US mobile operator Sprint hired a lobbying company with ties to US President Donald Trump as it moves to work out a merger deal with rival operator T-Mobile.
According to a public disclosure filed with the US Congress and first spotted by Reuters, Sprint hired Ballard Partners at the start of September to “advise and advocate for the client on general government policies and regulations.” The disclosure does not include information on how much Sprint is paying the company.
Ballard Partners is far from the only lobby company Sprint hired this year. The operator also works with companies including EFB Advocacy, Fierce Government Relations, Franklin Square Group, The Fritts Group, The Cormac Group and The Raben Group. However, the addition of Ballard Partners is significant due to founder and president Brian Ballard’s ties to Trump.
Why it matters
The Ballard Partners website notes Brian Ballard was an “integral player” in Trump’s Florida campaign, serving as chairman of Trump Victory and head of the campaign’s finance efforts in the state. As a member of the Electoral College, Ballard also cast his vote for Trump. Ballard was subsequently chosen to serve as a member of the Presidential Transition Finance Committee.
The hire of Ballard’s company comes in the context of Sprint’s efforts to secure a merger deal with rival operator T-Mobile. After a brief hiatus while Sprint explored other options, the pair reportedly resumed “active talks” this month. Reports last week indicated Sprint and T-Mobile are finally closing in on a deal, and Bloomberg indicated Sprint parent company SoftBank is willing to accept a stock-for-stock merger at, or near, Sprint’s current market price. CNBC reported the pair are entering the due diligence stage of negotiations and are hoping to finalise an agreement by the third week of October.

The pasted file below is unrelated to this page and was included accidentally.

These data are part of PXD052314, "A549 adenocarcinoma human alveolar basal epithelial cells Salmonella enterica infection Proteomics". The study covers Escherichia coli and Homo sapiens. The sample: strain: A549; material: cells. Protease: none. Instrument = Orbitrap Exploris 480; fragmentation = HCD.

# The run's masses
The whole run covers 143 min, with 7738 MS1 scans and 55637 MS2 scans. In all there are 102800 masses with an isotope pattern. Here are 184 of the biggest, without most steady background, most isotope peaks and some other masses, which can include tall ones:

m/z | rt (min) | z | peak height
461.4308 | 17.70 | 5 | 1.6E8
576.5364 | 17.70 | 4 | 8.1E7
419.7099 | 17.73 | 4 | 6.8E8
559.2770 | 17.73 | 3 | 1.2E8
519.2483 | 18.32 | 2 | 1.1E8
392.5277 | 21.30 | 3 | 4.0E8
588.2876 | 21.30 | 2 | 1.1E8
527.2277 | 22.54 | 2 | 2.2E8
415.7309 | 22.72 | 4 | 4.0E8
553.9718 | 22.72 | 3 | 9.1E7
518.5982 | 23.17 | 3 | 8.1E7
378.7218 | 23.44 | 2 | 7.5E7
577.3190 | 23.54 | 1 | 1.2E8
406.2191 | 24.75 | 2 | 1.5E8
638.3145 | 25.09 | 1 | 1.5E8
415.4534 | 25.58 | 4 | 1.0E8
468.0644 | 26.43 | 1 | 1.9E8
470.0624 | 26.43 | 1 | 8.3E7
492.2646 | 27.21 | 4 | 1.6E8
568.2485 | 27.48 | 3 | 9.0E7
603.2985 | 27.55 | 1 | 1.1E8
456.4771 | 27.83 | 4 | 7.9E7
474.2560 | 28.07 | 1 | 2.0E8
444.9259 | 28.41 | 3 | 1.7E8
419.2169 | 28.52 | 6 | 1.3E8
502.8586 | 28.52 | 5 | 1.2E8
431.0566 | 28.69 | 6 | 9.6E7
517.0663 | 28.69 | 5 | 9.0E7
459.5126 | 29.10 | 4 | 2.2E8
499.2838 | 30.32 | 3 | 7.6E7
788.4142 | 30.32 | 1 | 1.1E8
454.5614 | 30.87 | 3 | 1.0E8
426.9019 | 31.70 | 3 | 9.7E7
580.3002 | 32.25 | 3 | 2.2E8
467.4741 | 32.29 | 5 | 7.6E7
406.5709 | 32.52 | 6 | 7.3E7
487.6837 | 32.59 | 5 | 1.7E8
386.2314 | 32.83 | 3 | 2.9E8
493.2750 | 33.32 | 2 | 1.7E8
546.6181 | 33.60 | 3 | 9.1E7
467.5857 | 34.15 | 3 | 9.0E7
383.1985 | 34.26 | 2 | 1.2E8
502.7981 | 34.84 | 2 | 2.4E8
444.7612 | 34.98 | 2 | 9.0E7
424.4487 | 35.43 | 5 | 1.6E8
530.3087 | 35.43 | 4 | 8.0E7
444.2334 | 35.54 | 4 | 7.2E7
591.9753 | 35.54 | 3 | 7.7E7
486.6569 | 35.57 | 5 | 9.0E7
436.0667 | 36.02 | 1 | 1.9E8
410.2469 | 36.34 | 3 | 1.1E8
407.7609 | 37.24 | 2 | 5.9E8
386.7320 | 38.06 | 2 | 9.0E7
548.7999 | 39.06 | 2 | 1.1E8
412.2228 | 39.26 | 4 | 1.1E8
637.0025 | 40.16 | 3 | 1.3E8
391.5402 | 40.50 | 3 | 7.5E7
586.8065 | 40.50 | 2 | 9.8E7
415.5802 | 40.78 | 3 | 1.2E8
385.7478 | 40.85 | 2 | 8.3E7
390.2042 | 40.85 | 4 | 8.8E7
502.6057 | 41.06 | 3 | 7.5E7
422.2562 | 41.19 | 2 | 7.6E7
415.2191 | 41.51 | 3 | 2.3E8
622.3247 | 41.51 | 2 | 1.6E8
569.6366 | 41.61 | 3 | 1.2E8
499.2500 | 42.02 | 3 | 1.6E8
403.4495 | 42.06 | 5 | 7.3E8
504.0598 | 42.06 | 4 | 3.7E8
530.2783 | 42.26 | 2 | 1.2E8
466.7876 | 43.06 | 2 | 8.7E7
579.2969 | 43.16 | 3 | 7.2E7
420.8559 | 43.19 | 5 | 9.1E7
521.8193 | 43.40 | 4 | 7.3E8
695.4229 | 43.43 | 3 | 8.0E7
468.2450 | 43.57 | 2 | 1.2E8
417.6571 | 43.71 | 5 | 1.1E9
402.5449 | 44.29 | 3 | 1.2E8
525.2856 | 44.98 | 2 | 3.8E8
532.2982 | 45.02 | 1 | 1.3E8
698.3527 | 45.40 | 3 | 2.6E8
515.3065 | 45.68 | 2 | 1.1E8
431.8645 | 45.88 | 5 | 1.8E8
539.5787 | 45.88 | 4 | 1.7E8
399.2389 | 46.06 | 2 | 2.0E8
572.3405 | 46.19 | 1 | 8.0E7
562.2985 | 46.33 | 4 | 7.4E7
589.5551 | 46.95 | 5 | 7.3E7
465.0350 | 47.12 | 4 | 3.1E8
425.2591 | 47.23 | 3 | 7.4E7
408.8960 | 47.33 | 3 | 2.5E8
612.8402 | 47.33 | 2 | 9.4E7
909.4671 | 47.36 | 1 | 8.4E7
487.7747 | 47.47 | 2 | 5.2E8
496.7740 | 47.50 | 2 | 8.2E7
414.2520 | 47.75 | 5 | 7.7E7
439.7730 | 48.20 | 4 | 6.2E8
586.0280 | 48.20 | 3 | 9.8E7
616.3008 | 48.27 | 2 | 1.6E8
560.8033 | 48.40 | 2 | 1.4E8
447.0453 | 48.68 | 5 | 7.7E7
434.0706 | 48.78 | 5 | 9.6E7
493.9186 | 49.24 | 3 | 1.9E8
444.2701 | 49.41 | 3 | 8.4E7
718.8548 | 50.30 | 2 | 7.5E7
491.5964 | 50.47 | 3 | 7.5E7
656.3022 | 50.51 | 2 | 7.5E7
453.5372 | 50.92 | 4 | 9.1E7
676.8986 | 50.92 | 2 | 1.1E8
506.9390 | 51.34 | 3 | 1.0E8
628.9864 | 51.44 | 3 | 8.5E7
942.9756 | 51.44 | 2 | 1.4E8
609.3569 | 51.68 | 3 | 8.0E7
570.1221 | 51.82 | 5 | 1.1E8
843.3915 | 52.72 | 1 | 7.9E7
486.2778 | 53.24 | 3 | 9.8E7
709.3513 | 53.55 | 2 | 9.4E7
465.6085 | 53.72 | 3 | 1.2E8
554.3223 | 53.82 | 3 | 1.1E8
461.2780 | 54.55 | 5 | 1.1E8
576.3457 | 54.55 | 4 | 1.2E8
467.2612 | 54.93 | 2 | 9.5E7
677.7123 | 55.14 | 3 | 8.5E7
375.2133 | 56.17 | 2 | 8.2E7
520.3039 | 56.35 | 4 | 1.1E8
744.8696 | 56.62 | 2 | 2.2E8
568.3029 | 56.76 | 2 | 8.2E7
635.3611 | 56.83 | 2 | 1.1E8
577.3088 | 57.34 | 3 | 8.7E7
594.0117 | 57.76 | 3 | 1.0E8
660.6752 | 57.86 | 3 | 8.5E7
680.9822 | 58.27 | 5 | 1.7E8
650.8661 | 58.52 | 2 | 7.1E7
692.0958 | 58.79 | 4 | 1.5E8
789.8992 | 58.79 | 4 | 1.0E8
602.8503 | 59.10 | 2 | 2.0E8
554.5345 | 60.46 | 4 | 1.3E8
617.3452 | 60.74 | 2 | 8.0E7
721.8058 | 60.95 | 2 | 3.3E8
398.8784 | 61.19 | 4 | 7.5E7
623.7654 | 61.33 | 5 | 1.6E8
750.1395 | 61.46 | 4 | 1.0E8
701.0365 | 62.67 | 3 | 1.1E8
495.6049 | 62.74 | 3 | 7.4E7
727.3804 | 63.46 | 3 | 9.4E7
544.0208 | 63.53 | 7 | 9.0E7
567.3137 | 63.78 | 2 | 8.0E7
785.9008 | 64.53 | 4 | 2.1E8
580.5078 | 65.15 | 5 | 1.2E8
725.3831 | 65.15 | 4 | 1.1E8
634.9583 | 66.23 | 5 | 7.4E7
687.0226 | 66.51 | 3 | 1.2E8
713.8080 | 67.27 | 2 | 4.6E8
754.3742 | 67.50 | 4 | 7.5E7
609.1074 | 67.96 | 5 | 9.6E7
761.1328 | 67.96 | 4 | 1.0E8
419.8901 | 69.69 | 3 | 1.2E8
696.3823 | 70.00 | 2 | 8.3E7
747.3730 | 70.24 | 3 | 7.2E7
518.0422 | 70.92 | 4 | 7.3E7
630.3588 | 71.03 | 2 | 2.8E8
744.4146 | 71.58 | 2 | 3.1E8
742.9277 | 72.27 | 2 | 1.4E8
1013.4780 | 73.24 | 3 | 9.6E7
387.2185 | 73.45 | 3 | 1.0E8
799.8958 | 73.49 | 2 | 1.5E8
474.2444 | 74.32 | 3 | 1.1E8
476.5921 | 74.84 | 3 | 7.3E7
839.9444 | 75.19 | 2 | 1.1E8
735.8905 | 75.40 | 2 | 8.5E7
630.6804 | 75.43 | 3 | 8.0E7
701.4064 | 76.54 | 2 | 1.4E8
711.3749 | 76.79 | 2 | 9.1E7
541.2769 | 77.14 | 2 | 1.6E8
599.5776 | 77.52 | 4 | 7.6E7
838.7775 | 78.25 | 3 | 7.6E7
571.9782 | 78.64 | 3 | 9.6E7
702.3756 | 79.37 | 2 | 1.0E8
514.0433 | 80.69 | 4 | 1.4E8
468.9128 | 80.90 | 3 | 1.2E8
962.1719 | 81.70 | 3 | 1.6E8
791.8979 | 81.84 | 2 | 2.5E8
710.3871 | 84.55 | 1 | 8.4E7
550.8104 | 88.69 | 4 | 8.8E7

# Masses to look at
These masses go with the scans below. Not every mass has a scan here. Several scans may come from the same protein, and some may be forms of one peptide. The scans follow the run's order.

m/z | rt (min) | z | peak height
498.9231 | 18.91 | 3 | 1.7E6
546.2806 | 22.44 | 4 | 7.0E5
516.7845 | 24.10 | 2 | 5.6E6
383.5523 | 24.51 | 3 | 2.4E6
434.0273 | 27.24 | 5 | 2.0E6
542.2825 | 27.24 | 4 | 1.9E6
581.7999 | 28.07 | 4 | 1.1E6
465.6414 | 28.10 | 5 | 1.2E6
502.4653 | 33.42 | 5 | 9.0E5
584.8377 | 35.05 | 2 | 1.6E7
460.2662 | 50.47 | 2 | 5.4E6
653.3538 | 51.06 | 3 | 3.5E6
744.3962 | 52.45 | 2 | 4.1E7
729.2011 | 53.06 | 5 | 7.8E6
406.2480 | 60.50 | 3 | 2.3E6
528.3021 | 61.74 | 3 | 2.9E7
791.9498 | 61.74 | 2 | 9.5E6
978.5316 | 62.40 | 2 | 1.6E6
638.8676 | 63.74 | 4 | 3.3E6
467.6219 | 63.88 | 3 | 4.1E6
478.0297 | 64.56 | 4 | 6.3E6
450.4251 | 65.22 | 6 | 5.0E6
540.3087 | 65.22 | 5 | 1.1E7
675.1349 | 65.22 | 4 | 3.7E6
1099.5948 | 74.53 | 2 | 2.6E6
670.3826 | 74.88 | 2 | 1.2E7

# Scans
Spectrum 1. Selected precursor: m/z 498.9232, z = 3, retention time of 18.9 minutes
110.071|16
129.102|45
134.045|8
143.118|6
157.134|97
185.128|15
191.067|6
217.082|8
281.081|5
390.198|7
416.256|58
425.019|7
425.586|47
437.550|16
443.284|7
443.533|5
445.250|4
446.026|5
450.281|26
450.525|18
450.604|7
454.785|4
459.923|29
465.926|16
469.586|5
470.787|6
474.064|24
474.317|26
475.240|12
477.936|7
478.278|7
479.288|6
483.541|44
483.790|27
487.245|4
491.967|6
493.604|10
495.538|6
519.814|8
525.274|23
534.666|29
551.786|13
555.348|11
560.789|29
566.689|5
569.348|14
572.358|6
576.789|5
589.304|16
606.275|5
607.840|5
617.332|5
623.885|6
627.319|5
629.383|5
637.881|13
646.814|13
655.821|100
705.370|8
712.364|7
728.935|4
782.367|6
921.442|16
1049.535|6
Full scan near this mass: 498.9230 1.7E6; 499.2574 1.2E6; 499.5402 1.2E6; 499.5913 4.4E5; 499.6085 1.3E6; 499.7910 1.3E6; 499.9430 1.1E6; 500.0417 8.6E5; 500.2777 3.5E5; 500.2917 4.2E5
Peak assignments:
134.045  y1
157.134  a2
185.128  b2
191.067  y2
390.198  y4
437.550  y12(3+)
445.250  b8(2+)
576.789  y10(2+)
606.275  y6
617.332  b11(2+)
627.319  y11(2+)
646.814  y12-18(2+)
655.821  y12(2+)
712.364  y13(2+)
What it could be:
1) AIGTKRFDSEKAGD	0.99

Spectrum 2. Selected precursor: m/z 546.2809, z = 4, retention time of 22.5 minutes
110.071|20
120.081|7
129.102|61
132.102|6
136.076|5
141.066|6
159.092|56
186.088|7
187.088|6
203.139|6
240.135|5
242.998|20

Any deal between the two would have to pass regulatory scrutiny from the US Department of Justice (DoJ), which is currently manned by Trump appointees (though Trump’s antitrust nominee Makan Delrahim is yet to be confirmed). In 2011 the DoJ, under former President Barack Obama, derailed an attempted merger between AT&T and T-Mobile. Trump in the past attacked AT&T’s proposed merger with Time Warner, but is yet to comment on a potential Sprint and T-Mobile tie-up.
The merger deal would also have to get a nod from the Federal Communications Commission (FCC), which would be charged with determining whether such a merger would be in the public interest. A telltale sign on which way the FCC might lean could come in the form of the commission’s wireless competition report, set to be voted on later this week.
Under former chairman Tom Wheeler, the commission determined the US wireless market was not competitive despite the presence of four major carriers. The decision could change under current chairman Ajit Pai and, it if does, could be a favourable sign for a potential Sprint-T-Mobile merger.